The fourth batch of five Dassault Rafales delta wing, multirole fighter aircraft left Bordeaux/Mérignac (France) on delivery to Tamim Air Base (Qatar) 3 December 2019. The aircraft involved are Rafale DQ (dual seat) QA205 and Rafale EQ (single seat) QA212, QA213, QA214 and QA226. The aircraft were accompanied by QEAF C-17A Globemaster III (A7-)MAA that arrived few days before on 30 November 2019. As with the previous deliveries in June, July and September, the aircraft must have been accompanied by tanker aircraft for refuelling support. However, it is unknown to us if this support was, again, provided by Armée de l’Air (AdlA, French Air Force) tanker aircraft.
By June 2014, Dassault had claimed it was close to signing a contract with Qatar for 72 Rafales. On 30 April 2015, Sheikh Tamim bin Hamad Al Thani announced to French President François Hollande that Qatar would order 24 Rafale with an option to buy 12 more aircraft. On 4 May, the contract worth €6.3 billion ($7.02 billion) for 24 Rafales was completed. In addition to the 24 aircraft, the price tag includes the provision for long-range cruise missiles and Meteor missiles as well as the training of 36 Qatari pilots and 100 technicians by the French military and a number of Qatari intelligence officers. With all those elements included, the price can be viewed as €263M for each aircraft. The option for 12 more Rafale aircraft was exercised on 7 December 2017 for €1.1 billion (or €92M each) while adding an additional option for 36 further jets. The first Qatari Rafale was delivered in February 2019.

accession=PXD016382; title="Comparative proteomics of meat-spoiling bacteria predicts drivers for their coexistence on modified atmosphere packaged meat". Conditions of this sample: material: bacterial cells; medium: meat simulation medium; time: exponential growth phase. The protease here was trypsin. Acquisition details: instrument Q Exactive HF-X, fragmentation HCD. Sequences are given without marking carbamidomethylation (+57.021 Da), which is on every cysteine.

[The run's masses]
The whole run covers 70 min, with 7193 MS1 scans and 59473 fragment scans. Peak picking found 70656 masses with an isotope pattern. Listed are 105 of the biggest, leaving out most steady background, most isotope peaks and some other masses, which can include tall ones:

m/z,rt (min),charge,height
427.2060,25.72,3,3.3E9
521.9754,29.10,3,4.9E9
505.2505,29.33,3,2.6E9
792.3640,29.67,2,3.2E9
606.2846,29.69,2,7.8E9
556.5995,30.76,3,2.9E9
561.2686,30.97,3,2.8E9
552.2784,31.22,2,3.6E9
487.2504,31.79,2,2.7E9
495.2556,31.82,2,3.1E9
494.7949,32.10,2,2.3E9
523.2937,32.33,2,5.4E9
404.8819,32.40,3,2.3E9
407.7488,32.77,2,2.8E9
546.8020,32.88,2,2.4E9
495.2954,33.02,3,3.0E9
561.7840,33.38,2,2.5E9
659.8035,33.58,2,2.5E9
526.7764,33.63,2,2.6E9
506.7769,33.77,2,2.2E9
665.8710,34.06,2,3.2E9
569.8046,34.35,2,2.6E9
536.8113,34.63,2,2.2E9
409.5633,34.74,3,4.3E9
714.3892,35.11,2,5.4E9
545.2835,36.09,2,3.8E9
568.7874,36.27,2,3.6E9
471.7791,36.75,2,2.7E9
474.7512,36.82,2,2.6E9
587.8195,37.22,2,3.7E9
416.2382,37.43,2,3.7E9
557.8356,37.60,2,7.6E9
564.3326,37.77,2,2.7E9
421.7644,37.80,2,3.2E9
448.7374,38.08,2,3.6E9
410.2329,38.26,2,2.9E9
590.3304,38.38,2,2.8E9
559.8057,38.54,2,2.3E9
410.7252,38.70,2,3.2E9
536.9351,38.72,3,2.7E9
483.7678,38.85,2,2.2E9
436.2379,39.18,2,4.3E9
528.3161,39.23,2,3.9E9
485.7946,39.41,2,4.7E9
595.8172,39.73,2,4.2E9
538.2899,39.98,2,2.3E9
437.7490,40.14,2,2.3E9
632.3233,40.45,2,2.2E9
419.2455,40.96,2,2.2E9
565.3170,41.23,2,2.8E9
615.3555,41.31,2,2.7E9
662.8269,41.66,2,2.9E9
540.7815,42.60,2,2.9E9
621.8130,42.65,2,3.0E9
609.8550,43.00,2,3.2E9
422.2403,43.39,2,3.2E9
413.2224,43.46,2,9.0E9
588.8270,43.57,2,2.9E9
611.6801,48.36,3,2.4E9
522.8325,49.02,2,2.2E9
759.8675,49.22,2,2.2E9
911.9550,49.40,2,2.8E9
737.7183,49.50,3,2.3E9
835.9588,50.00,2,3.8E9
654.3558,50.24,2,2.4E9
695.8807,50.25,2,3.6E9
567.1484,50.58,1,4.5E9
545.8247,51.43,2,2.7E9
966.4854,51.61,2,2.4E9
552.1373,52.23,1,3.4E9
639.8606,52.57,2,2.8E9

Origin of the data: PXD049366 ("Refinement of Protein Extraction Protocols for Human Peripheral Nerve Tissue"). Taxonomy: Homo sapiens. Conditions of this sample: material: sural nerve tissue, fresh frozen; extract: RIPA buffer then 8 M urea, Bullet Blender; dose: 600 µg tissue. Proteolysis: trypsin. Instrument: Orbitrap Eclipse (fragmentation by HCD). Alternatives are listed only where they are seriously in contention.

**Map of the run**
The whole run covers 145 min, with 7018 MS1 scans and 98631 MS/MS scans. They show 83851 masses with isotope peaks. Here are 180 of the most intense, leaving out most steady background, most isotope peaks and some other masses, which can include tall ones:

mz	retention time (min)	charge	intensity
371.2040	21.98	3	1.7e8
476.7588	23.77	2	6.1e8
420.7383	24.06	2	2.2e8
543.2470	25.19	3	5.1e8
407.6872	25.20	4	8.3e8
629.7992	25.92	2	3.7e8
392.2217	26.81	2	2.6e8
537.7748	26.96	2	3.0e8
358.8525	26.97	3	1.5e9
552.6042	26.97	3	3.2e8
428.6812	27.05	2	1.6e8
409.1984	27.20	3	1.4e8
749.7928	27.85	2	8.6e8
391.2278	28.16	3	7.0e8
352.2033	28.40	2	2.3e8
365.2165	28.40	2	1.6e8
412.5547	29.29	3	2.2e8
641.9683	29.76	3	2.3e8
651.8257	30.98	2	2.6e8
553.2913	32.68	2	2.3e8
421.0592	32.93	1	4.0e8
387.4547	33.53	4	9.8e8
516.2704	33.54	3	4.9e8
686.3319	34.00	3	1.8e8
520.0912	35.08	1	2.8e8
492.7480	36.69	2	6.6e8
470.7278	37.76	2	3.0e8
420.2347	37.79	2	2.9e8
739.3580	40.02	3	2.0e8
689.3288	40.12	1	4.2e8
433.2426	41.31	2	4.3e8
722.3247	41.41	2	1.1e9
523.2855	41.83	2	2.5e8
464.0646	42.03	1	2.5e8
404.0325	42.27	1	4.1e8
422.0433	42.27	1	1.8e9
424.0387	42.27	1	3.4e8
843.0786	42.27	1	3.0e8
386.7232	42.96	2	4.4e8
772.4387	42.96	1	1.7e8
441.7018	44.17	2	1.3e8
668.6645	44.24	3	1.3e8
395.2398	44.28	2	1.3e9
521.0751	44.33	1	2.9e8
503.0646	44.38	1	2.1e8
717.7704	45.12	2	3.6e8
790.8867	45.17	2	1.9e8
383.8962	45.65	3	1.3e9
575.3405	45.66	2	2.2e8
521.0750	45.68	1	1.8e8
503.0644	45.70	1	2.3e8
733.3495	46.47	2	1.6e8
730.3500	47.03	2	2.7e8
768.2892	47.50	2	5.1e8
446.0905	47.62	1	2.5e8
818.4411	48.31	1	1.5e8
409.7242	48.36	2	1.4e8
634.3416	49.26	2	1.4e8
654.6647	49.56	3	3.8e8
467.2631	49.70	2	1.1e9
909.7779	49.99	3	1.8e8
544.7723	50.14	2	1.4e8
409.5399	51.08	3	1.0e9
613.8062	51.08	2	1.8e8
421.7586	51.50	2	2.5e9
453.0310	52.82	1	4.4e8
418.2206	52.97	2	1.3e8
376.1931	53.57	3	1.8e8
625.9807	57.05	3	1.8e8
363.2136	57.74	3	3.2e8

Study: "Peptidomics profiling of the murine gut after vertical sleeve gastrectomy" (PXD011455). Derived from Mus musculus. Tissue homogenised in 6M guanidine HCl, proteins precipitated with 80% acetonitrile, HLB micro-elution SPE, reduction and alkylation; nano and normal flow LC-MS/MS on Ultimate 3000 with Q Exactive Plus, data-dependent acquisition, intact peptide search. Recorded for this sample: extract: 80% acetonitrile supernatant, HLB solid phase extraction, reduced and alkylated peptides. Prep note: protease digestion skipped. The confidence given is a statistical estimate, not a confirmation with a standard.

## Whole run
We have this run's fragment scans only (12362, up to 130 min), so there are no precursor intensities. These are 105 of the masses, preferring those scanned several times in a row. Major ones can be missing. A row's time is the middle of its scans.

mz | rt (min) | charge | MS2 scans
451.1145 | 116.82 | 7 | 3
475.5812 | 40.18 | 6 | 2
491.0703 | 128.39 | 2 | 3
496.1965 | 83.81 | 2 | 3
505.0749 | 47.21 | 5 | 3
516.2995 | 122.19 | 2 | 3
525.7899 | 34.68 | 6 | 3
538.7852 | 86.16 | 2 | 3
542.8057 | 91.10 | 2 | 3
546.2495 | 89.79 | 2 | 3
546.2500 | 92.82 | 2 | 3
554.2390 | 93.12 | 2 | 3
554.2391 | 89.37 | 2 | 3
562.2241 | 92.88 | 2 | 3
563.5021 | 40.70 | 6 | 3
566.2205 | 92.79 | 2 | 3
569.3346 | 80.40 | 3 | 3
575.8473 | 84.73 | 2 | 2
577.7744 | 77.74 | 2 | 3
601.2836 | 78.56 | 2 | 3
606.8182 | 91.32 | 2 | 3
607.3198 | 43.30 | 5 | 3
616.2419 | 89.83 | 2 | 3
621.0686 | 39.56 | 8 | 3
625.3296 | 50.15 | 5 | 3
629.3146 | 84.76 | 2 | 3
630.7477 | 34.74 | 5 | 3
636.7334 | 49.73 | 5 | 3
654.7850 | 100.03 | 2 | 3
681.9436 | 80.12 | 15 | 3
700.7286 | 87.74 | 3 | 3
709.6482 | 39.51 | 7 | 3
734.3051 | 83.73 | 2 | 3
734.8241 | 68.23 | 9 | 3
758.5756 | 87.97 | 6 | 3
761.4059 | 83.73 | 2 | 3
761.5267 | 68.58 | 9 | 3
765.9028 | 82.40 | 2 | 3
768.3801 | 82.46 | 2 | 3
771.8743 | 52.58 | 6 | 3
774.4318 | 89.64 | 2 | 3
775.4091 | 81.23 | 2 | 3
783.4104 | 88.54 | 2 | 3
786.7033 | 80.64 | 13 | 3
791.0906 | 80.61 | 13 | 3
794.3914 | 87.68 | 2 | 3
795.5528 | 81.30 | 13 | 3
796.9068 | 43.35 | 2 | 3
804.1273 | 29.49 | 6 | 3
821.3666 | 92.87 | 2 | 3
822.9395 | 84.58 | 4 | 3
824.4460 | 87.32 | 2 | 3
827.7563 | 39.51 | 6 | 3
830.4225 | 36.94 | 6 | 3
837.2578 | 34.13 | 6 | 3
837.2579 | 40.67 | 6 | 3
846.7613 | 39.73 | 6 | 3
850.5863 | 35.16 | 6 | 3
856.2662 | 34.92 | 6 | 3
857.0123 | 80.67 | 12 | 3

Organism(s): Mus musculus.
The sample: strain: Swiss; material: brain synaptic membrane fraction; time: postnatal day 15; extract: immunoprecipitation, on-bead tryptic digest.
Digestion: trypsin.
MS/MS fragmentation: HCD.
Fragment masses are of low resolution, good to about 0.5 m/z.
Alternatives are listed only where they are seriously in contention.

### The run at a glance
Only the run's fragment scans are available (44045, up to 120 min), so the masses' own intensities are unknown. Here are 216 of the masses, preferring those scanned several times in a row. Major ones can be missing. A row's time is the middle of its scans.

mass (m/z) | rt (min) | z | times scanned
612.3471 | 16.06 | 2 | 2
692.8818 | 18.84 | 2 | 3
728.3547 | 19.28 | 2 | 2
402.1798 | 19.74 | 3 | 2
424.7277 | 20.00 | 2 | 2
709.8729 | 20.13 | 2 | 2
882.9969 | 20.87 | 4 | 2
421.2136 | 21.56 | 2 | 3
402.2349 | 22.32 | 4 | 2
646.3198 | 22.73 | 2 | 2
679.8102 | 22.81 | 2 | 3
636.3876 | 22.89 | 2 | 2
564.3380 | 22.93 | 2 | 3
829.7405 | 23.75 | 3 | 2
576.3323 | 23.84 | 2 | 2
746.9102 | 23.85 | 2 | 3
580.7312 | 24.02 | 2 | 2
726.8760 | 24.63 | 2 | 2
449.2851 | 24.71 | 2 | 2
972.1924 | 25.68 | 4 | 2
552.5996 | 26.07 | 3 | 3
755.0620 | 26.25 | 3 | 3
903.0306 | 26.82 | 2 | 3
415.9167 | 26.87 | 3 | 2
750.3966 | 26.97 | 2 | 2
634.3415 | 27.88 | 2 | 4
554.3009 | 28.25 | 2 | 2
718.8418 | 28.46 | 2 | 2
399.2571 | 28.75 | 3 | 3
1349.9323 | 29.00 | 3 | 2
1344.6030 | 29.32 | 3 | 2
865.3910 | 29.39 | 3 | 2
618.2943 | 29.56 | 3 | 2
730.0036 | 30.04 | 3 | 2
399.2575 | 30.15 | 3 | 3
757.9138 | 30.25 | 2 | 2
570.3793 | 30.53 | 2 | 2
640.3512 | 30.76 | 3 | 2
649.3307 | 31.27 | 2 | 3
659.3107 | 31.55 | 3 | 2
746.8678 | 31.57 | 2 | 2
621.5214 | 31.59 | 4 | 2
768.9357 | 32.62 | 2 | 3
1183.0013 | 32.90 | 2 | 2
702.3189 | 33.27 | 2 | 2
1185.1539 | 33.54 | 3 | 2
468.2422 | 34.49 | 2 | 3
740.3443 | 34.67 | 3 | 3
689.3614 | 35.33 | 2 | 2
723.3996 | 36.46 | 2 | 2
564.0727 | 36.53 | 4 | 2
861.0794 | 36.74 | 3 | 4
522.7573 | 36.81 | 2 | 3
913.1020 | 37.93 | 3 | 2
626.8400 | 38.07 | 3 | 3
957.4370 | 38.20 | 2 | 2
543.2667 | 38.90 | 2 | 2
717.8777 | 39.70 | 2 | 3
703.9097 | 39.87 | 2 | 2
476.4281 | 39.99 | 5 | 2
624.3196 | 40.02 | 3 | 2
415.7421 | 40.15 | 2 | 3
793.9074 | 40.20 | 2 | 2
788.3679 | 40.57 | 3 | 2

The Dassault Rafale is a French twin-engine, canard delta wing, multirole fighter aircraft designed and built by Dassault Aviation. Equipped with a wide range of weapons, the Rafale is intended to perform air supremacy, interdiction, aerial reconnaissance, ground support, in-depth strike, anti-ship strike and nuclear deterrence missions. The Rafale is referred to as an “omnirole” aircraft by Dassault. Introduced in 2001, the Rafale is being produced for both the French Air Force and for carrier-based operations in the French Navy. The Rafale has been marketed for export to several countries, and was selected for purchase by the Indian Air Force, the Egyptian Air Force, and the Qatar Air Force. The Rafale has been used in combat over Afghanistan, Libya, Mali, Iraq and Syria. Several upgrades to the weapons and avionics of the Rafale are planned to be introduced by 2018.